This week audiences get to discover two Bel Canto gems, a world premiere recording, a debut album, and a new album by the “people’s diva.” Here is a look at this week’s new releases.
Voice of Nature: The Anthropocene
Renée Fleming releases a new album for Decca Classics featuring Yannick Nézet-Séguin on the piano. The record feature music by Edvard Grieg, Franz Liszt, Gabriel Fauré, and Reynaldo Hahn.
The album also includes premieres of two new commissions from living composers. Pulitzer Prize-winning composer Kevin Puts sets “Evening” by the American poet Dorianne Laux, and Nico Muhly collages poetry from the 17th-century English theologian Thomas Traherne with excerpts from writings by Robinson Meyer, a journalist who covers climate change, in “Endless Space.”
Naxos releases this rarely performed Rossini opera from a production at Germany’s Rossini in Wildbad. The new production from 2018 was by Jochen Schönleberand starred mezzo-soprano Antonella Colaianni as the lady in question, baritone Giulio Mastrototaro as her wealthy papa, and Patrick Kabongo and Emmanuel Franco as her tenor and baritone suitors. José Miguel Pérez-Sierra led the Górecki Chamber Choir and the Virtuosi Brunensis.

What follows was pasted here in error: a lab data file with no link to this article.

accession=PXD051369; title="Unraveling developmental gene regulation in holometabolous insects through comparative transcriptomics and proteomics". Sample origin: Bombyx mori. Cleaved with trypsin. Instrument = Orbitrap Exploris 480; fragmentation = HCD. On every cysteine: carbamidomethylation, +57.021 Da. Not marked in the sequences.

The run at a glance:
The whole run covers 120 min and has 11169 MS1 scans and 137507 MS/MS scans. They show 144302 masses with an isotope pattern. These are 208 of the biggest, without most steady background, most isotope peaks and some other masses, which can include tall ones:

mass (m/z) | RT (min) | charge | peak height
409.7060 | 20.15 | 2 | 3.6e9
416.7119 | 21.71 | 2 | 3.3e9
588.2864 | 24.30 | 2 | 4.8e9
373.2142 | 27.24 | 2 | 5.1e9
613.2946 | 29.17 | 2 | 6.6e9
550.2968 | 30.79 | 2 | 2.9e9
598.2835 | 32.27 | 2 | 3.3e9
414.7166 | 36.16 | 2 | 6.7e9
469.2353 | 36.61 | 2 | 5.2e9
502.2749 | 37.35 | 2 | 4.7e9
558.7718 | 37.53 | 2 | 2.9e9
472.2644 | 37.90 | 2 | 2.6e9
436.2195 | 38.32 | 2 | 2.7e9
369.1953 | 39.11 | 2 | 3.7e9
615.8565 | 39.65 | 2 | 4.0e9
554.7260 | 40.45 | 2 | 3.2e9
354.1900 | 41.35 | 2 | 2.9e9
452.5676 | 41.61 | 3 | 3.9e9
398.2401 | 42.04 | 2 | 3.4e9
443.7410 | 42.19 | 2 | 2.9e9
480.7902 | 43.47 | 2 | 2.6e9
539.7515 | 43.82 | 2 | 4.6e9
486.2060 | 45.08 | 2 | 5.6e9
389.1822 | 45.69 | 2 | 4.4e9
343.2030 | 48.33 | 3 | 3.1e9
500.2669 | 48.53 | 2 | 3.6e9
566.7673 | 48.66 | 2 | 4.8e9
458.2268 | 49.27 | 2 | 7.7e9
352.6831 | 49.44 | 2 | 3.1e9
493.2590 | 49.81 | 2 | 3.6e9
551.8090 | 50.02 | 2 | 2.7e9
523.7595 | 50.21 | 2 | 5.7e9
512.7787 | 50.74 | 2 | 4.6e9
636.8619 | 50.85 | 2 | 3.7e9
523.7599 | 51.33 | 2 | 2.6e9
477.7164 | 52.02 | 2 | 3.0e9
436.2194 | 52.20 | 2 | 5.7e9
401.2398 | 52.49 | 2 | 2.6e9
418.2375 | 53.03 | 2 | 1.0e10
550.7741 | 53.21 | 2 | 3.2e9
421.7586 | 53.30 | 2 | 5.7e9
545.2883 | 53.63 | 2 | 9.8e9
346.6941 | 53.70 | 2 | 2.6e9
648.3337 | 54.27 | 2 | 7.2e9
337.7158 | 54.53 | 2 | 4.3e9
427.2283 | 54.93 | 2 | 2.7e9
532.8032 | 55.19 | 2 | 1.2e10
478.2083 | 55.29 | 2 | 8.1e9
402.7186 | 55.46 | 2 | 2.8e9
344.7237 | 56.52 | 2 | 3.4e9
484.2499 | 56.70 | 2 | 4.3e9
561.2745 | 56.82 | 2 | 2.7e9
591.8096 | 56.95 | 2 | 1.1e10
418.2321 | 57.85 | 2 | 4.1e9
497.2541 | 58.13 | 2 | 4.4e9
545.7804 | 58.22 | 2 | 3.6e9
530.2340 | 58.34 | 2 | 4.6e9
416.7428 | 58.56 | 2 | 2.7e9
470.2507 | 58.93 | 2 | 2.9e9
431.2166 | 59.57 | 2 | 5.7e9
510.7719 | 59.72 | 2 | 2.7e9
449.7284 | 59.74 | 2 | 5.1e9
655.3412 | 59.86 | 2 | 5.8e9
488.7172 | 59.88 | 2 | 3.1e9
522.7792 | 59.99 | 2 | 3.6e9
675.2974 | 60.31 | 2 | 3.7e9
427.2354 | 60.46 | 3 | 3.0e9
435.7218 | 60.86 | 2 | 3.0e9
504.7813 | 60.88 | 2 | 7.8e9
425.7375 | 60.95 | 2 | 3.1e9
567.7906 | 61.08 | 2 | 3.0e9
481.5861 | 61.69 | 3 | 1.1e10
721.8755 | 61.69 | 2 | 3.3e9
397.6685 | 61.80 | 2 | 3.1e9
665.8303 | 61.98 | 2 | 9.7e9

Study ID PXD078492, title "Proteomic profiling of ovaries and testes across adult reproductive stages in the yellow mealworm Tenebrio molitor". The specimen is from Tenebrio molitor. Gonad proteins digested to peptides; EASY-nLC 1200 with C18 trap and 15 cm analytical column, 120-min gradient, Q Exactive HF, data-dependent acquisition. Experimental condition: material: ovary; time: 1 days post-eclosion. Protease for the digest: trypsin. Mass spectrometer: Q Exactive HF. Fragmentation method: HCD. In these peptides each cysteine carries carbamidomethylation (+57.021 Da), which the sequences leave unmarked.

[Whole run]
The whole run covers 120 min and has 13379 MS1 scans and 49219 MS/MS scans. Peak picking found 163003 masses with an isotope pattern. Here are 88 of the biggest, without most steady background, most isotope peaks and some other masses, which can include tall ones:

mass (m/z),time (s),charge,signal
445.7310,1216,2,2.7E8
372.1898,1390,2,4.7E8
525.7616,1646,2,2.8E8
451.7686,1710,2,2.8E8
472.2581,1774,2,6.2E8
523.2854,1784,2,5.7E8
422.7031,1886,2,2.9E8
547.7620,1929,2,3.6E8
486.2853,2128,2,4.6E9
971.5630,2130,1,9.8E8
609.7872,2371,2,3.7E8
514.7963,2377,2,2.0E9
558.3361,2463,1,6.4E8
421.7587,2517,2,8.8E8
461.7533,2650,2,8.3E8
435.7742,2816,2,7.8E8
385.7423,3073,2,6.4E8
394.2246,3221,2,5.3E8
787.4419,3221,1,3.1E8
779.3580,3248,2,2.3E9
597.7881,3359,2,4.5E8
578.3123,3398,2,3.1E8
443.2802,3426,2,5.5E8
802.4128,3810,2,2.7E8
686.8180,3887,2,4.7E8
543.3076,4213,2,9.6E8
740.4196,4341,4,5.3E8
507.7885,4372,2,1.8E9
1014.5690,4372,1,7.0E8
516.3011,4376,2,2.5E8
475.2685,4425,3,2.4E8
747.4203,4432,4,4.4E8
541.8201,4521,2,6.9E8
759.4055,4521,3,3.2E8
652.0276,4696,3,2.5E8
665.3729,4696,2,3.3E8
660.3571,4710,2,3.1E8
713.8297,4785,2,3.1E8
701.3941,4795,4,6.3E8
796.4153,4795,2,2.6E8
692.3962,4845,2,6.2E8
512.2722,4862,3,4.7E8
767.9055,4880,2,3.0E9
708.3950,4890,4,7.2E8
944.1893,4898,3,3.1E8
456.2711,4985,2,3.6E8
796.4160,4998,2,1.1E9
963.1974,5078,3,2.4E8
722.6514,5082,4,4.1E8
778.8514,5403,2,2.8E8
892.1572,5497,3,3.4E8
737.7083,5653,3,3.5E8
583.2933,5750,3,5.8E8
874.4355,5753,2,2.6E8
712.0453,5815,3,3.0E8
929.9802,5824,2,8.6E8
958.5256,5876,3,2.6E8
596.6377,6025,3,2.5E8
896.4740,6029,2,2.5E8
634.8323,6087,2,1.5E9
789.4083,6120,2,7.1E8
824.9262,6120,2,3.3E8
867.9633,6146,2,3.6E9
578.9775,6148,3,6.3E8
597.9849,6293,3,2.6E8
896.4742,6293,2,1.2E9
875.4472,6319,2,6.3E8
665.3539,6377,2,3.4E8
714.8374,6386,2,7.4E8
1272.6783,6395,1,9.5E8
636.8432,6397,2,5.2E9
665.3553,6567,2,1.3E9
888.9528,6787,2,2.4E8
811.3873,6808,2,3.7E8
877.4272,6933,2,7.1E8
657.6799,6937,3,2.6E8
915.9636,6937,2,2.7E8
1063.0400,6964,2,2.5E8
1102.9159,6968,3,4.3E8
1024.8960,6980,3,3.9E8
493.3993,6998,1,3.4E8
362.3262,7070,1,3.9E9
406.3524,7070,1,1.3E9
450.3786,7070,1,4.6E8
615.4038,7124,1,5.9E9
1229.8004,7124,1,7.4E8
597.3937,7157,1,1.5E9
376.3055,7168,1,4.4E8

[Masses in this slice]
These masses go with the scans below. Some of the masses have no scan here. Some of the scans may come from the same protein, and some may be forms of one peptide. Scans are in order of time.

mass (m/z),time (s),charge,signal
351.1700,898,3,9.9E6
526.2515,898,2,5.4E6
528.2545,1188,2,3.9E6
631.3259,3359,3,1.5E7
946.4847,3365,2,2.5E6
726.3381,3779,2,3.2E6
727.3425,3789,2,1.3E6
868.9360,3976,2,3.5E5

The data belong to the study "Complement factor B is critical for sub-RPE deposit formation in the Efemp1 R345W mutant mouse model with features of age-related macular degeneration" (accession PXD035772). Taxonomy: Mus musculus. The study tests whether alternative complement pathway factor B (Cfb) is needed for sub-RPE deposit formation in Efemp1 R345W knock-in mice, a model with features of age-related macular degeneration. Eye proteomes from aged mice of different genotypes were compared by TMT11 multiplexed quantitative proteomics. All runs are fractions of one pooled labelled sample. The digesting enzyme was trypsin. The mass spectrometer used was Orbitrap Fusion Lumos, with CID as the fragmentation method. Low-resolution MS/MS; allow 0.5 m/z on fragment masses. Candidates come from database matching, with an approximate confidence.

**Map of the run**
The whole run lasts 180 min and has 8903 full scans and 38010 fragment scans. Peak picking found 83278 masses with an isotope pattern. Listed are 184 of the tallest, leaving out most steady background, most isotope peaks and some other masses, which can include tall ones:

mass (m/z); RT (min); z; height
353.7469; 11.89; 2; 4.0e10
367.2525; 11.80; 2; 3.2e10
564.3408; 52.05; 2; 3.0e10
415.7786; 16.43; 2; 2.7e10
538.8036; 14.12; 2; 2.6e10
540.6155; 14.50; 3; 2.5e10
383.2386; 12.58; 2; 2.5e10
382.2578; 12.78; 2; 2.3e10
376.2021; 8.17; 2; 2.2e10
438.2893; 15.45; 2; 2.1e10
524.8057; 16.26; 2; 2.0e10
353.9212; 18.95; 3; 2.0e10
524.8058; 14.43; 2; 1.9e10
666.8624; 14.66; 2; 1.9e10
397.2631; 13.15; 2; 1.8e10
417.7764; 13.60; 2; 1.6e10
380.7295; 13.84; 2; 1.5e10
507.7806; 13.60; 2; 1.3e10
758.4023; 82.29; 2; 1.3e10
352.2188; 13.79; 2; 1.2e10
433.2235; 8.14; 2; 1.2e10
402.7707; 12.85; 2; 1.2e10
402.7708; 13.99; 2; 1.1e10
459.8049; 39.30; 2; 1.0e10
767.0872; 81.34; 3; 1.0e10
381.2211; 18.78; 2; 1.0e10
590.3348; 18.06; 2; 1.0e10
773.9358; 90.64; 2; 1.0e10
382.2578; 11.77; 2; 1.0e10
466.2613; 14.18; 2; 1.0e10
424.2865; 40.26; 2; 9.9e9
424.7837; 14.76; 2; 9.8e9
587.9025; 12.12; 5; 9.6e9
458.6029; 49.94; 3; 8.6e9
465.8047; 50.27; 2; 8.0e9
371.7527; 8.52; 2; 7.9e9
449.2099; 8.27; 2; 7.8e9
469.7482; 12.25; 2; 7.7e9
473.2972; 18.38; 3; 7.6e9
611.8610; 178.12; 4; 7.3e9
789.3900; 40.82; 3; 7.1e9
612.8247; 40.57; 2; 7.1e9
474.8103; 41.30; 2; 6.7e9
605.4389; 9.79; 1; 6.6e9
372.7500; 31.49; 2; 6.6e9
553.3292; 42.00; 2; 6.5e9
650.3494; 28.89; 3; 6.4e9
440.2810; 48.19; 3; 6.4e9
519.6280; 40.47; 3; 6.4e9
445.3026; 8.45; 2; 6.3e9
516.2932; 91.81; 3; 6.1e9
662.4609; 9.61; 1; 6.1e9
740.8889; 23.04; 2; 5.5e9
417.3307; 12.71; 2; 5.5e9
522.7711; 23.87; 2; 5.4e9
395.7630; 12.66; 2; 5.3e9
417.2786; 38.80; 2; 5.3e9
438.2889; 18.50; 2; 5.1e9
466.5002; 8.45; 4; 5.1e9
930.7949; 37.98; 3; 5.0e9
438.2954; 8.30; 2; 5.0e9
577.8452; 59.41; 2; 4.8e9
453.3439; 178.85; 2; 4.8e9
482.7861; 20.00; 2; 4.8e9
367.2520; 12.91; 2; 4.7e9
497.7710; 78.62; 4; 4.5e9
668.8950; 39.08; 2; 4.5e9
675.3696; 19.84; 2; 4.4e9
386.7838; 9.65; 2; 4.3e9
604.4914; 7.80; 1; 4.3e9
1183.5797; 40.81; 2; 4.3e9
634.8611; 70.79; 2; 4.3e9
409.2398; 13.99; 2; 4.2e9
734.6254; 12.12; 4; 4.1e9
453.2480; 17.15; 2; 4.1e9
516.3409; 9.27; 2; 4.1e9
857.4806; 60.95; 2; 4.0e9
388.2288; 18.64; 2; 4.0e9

Le Nozze in Villa
Dynamic releases Donizetti’s early work on DVD, Blu-Ray, and CD. The production marked the first modern production and was performed during the 2020 edition of the Festival Donizetti Opera. Davide Marranchetti directed the production which was performed for no audience and was conducted by Stefano Montanari. The production starred Gaia Petrone, Giorgio Misseri, Fabio Capitanucci, and Omar Montanari.
Taking Up Serpents
The Chicago Opera Theater releases a digital-only album of Kamala Sankaram and Jerre Dye’s “Taking Up Serpents,” a present-day opera set in the Deep South. The new recording stars Alexandra Loutsion as Kayla, Leah Dexter as her mother Nelda, and Michael Mayes as her fire-and-brimstone father.
In a statement Sankaramsaid, “My goal for the sound world of the opera has always been to try to capture the mystery of faith in musical form. To best capture that spirit – and the raw power that a live audience might experience – the opera was recorded in a single take.”
Emily D’Angelo releases her debut album for Deutsche Grammophon. The new album features the mezzo-soprano in music by Hildur Gudnadóttir, Hildegard von Bingen, Missy Mazzoli, and Sarah Kirkland Snider. She is accompanied by the das freie orchester Berlin under Jarkko Riihimäki.